Make your own cleaning solutions. Go ahead and create your own cleaning products using inexpensive kitchen items, such as white vinegar and baking soda. You can also check out The Green Guide (http://www.thegreenguide.com/) for recipes. Not only will you have cleansers that don’t contain any harsh chemicals, you will also be saving $50 or more per year on commercial cleansers.

Replace central air-conditioning filters. Every month during the summer, make sure that you replace your air-conditioner filers to keep air flowing freely through the ducts and to reduce strain on the blower motor. Not only will these new filters keep dust and mold from collecting on the condenser coils, it also extends the life of the equipment while saving you at least $40 on cooling costs.

Use your laptop instead of your desktop. Your laptop runs on batteries, which uses 80 percent less electricity than a desktop computer, saving you $30 per year off of your electricity bill.

Replace your grill, lawnmower, or patio furniture during the fall. Waiting to replace these items until the fall season can end up saving you over $150 as stores normally mark down their inventory pricing to make room for holiday decorations and snowblowers. What’s better is that most of the online retailers often provide free shipping on leftover warm-weather gear.

Plug up a Smart Strip. Three-quarters of the energy that electronics burn is consumed when the equipment is turned off. Instead of unplugging them, hook them up to a Smart Strip surge protector, which automatically kills power to electronics when you turn them off. This small switch can save you over $240 a year on energy costs.

Install a shower timer. Put one in the kid’s bathroom. This battery-operated device limits showers to 5, 8, and 11 minutes saving you almost $200 a more a year on your water bill. In addition, this also speeds up your child’s morning routines of eating breakfast, brushing their teeth, and making sure they make it out the door on time.

Cancel your phone line. Cancelling your phone line and replacing with a magicJack can save you over $400 a year. This tiny gadget instantly transforms your broadband phone access into a free phone service with unlimited calling, free long distance in the US and Canada.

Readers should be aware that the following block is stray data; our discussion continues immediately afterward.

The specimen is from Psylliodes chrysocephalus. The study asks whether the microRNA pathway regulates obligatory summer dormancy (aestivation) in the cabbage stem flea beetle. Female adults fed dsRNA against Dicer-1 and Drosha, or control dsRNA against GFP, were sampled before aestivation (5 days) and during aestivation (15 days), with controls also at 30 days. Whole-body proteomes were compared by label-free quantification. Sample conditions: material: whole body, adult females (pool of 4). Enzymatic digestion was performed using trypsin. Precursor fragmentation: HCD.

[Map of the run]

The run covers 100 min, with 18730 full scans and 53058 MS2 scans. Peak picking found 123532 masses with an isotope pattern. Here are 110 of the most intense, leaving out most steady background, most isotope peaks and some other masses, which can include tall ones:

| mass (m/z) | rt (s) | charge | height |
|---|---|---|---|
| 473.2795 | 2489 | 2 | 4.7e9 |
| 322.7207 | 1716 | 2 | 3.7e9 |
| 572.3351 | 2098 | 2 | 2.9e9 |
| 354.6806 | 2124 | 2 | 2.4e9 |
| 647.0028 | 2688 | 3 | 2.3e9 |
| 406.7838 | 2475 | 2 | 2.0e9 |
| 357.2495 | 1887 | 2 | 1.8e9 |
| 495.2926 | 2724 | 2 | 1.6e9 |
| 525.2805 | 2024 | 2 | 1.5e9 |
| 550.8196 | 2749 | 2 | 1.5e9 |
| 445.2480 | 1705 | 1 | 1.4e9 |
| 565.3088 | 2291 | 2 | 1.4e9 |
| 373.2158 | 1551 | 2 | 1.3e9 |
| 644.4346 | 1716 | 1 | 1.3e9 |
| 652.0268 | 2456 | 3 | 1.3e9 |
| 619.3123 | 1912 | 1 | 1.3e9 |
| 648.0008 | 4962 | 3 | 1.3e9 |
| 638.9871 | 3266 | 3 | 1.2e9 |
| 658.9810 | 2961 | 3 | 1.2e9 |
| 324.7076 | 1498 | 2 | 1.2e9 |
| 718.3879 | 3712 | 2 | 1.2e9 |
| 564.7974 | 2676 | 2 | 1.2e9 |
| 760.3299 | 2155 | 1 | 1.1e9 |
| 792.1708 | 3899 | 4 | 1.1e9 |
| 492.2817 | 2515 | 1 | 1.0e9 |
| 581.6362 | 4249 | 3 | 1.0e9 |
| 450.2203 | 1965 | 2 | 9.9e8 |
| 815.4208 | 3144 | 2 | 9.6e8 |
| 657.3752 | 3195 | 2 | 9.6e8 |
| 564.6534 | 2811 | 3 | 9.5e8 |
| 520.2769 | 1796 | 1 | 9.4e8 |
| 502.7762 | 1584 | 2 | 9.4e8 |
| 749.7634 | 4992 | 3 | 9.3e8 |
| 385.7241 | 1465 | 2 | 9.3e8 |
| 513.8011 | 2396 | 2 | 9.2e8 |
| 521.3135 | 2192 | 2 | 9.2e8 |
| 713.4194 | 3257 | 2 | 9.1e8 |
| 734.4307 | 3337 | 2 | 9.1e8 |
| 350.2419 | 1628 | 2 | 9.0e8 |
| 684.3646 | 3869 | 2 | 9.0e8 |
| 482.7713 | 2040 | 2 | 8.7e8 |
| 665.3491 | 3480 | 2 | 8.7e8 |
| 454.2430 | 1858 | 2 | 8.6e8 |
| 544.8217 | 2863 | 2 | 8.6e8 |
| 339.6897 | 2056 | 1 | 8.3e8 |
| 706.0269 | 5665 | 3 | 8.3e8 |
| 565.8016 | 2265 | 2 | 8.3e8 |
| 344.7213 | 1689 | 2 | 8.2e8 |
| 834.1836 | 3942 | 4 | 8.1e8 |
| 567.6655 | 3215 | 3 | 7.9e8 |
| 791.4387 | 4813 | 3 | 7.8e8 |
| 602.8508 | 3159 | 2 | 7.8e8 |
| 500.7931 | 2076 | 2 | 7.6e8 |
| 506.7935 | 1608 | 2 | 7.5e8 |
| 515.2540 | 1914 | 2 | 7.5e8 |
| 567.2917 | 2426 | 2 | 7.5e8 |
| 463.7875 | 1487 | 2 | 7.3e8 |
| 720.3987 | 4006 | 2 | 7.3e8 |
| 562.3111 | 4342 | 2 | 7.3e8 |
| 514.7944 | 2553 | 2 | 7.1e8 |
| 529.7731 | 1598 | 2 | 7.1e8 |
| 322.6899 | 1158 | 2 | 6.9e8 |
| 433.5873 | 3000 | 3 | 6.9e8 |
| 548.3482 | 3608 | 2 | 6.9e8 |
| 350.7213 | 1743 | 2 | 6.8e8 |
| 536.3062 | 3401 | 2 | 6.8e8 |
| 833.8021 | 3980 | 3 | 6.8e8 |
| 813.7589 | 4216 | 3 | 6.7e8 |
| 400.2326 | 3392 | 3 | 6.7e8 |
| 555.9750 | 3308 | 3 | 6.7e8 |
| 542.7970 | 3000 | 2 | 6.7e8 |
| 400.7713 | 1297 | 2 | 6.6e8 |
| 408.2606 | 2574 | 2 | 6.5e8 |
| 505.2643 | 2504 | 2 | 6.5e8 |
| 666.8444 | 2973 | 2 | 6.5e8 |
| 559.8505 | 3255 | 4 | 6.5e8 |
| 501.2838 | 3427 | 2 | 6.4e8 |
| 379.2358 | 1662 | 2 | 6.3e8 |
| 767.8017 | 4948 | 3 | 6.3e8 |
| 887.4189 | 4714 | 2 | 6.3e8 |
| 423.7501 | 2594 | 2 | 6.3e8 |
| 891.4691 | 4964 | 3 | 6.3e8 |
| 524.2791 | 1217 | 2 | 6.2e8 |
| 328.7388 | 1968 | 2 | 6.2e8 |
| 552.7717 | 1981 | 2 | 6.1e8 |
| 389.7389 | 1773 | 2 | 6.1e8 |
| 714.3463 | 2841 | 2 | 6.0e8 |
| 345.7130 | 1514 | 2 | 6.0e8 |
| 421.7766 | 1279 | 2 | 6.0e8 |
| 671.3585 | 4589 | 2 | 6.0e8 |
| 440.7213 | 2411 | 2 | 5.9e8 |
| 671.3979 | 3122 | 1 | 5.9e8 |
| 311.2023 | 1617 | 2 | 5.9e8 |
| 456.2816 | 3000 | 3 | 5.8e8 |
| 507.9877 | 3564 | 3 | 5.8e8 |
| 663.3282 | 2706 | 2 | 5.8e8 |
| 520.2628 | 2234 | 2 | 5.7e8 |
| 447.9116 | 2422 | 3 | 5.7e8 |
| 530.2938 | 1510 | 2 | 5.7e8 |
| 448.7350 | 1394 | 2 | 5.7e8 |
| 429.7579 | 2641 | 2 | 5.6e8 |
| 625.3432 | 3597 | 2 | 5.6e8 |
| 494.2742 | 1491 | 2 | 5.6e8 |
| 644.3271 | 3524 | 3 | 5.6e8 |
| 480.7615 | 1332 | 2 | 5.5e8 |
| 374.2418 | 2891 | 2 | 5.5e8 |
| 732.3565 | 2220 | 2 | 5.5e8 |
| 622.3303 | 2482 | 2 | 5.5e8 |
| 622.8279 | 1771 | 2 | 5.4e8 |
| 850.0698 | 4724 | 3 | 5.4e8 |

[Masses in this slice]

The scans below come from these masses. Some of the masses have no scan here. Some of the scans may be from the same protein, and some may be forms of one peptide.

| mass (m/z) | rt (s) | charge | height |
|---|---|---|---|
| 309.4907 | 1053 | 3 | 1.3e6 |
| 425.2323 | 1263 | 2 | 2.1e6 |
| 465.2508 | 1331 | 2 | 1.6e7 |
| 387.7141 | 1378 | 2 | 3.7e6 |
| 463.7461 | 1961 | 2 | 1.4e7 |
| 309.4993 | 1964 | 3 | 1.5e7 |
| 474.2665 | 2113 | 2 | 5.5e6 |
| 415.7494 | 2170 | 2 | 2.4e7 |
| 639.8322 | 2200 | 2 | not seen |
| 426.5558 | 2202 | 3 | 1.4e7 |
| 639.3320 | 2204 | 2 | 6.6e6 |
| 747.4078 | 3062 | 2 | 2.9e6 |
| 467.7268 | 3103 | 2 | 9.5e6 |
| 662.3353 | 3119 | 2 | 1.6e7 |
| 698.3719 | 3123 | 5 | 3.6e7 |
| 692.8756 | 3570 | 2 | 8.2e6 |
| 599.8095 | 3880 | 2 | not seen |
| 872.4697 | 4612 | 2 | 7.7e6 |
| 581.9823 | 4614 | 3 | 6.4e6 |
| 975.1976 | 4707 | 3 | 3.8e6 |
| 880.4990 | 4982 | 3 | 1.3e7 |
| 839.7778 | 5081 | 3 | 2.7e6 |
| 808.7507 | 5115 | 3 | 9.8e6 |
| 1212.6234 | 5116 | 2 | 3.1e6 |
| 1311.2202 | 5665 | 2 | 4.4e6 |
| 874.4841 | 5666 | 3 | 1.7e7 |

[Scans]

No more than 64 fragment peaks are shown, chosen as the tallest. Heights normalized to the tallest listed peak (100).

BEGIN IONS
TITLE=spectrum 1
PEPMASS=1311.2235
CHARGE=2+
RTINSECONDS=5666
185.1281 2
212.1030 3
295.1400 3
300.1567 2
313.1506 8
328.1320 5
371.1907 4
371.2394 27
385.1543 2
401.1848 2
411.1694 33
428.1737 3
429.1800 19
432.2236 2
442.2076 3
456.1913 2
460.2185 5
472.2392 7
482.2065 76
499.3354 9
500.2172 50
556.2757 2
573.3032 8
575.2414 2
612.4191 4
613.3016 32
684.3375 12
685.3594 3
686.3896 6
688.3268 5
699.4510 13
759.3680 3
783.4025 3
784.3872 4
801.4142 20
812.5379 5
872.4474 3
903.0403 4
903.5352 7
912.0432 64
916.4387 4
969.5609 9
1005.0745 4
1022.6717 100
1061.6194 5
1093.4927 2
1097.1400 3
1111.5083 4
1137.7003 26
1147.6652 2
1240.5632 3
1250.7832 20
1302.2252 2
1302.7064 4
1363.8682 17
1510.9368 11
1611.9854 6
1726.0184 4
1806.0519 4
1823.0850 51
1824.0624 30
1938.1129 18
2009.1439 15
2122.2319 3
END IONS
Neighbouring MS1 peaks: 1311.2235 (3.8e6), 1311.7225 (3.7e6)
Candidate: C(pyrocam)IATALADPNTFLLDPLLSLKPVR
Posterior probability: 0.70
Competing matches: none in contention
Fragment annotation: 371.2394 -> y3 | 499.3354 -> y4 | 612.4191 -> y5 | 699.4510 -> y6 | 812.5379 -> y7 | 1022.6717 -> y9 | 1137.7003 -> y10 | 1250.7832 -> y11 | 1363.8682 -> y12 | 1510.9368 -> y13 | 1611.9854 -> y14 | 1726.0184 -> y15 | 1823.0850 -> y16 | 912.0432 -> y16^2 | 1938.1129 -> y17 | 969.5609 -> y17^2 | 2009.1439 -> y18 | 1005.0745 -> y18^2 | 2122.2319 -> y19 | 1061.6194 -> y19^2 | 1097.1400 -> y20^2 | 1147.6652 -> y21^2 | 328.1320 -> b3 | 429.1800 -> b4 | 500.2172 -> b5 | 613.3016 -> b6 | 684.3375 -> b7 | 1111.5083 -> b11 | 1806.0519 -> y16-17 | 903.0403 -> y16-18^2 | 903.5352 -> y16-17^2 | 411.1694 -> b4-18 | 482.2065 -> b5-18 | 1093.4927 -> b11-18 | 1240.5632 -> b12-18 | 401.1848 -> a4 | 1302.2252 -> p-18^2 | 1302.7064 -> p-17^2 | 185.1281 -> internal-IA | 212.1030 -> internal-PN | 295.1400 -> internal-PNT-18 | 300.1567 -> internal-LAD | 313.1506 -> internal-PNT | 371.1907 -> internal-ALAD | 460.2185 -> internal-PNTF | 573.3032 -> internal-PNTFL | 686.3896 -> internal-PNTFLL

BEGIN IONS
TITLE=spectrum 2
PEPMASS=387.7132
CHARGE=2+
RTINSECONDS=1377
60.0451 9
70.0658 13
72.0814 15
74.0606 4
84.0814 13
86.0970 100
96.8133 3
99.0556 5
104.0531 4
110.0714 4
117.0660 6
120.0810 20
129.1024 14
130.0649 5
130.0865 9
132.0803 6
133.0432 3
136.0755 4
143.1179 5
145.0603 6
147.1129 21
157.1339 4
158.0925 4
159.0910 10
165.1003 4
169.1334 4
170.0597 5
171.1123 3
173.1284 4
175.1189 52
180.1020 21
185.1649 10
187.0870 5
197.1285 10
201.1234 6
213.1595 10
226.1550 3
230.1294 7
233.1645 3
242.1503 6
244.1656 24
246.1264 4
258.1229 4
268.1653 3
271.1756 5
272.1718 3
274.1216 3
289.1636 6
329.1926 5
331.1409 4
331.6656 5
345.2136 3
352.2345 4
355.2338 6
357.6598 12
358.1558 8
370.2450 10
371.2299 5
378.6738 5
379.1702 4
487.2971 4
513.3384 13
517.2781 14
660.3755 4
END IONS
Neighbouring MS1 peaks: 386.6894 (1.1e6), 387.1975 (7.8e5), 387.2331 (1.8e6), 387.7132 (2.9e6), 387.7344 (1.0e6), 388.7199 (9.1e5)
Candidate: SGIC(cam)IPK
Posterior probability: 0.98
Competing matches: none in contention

Install a wireless light switch. Simply attach a batter-operated device to the wall and screw its receptor into the lamp socket. It costs about $27 for a wireless light socket switch and can end up saving you $300 once it has been installed.

These are just a few small do-it-yourself projects that can help you save money.

Jessica Williams is Consolidated Credit’s Marketing Communications New Media Coordinator. As a member of the education team, Jessica focuses on helping consumers make better financial decisions while living debt-free. She has previously worked with Take Stock In Children, where she was a mentor and communications specialist, and SouthPromo.com, where she managed community relations, event planning, marketing, and public relations. Jessica attended both the University of Florida and the University of Central Florida where she received her B.S. in Interpersonal/Organizational Communications and Marketing. Connect with Jessica on Google+.

 

By Katie Bryan

America Saves Week February 24 – March 1, 2014 is chance for individuals to assess their savings and take financial action. Did you know that only half of Americans report having good savings habits? Now is the time to take action and Set a Goal. Make a Plan. Save Automatically. Take the time this week to select a savings goal and create a plan to save for it.

Here are 5 easy ways to get involved in America Saves Week:

1. Pledge to Save
Those with a savings plan are twice as likely to save for emergencies and retirement than those without a plan. Join over 350,000 people who have already committed to save. When you take the pledge you can also choose to receive text message tips and reminders to help you save for your goal.

2. Assess Your Savings
Find out if you are saving in all the right places with this new interactive 12-step savings tool.

3. Saver Checklist: Evaluate Your Savings Preparedness
This checklist is made up of characteristics of successful savers, which include debt management. It can serve as a useful starting point for evaluating one’s savings preparedness.

4. Share Your Savings Goal
People save more successfully when they have a goal in mind. That’s why we’ve created posters so you can put your savings goal into perspective and share it.

5. Share Savings Tips and Advice with Family and Friends
On Twitter and Facebook? Share these social media posts with your friends and followers to encourage them to save.

America Saves Week is coordinated by America Saves and the American Savings Education Council. Started in 2007, the Week is an annual opportunity for organizations to promote good savings behavior and a chance for individuals to assess their own saving status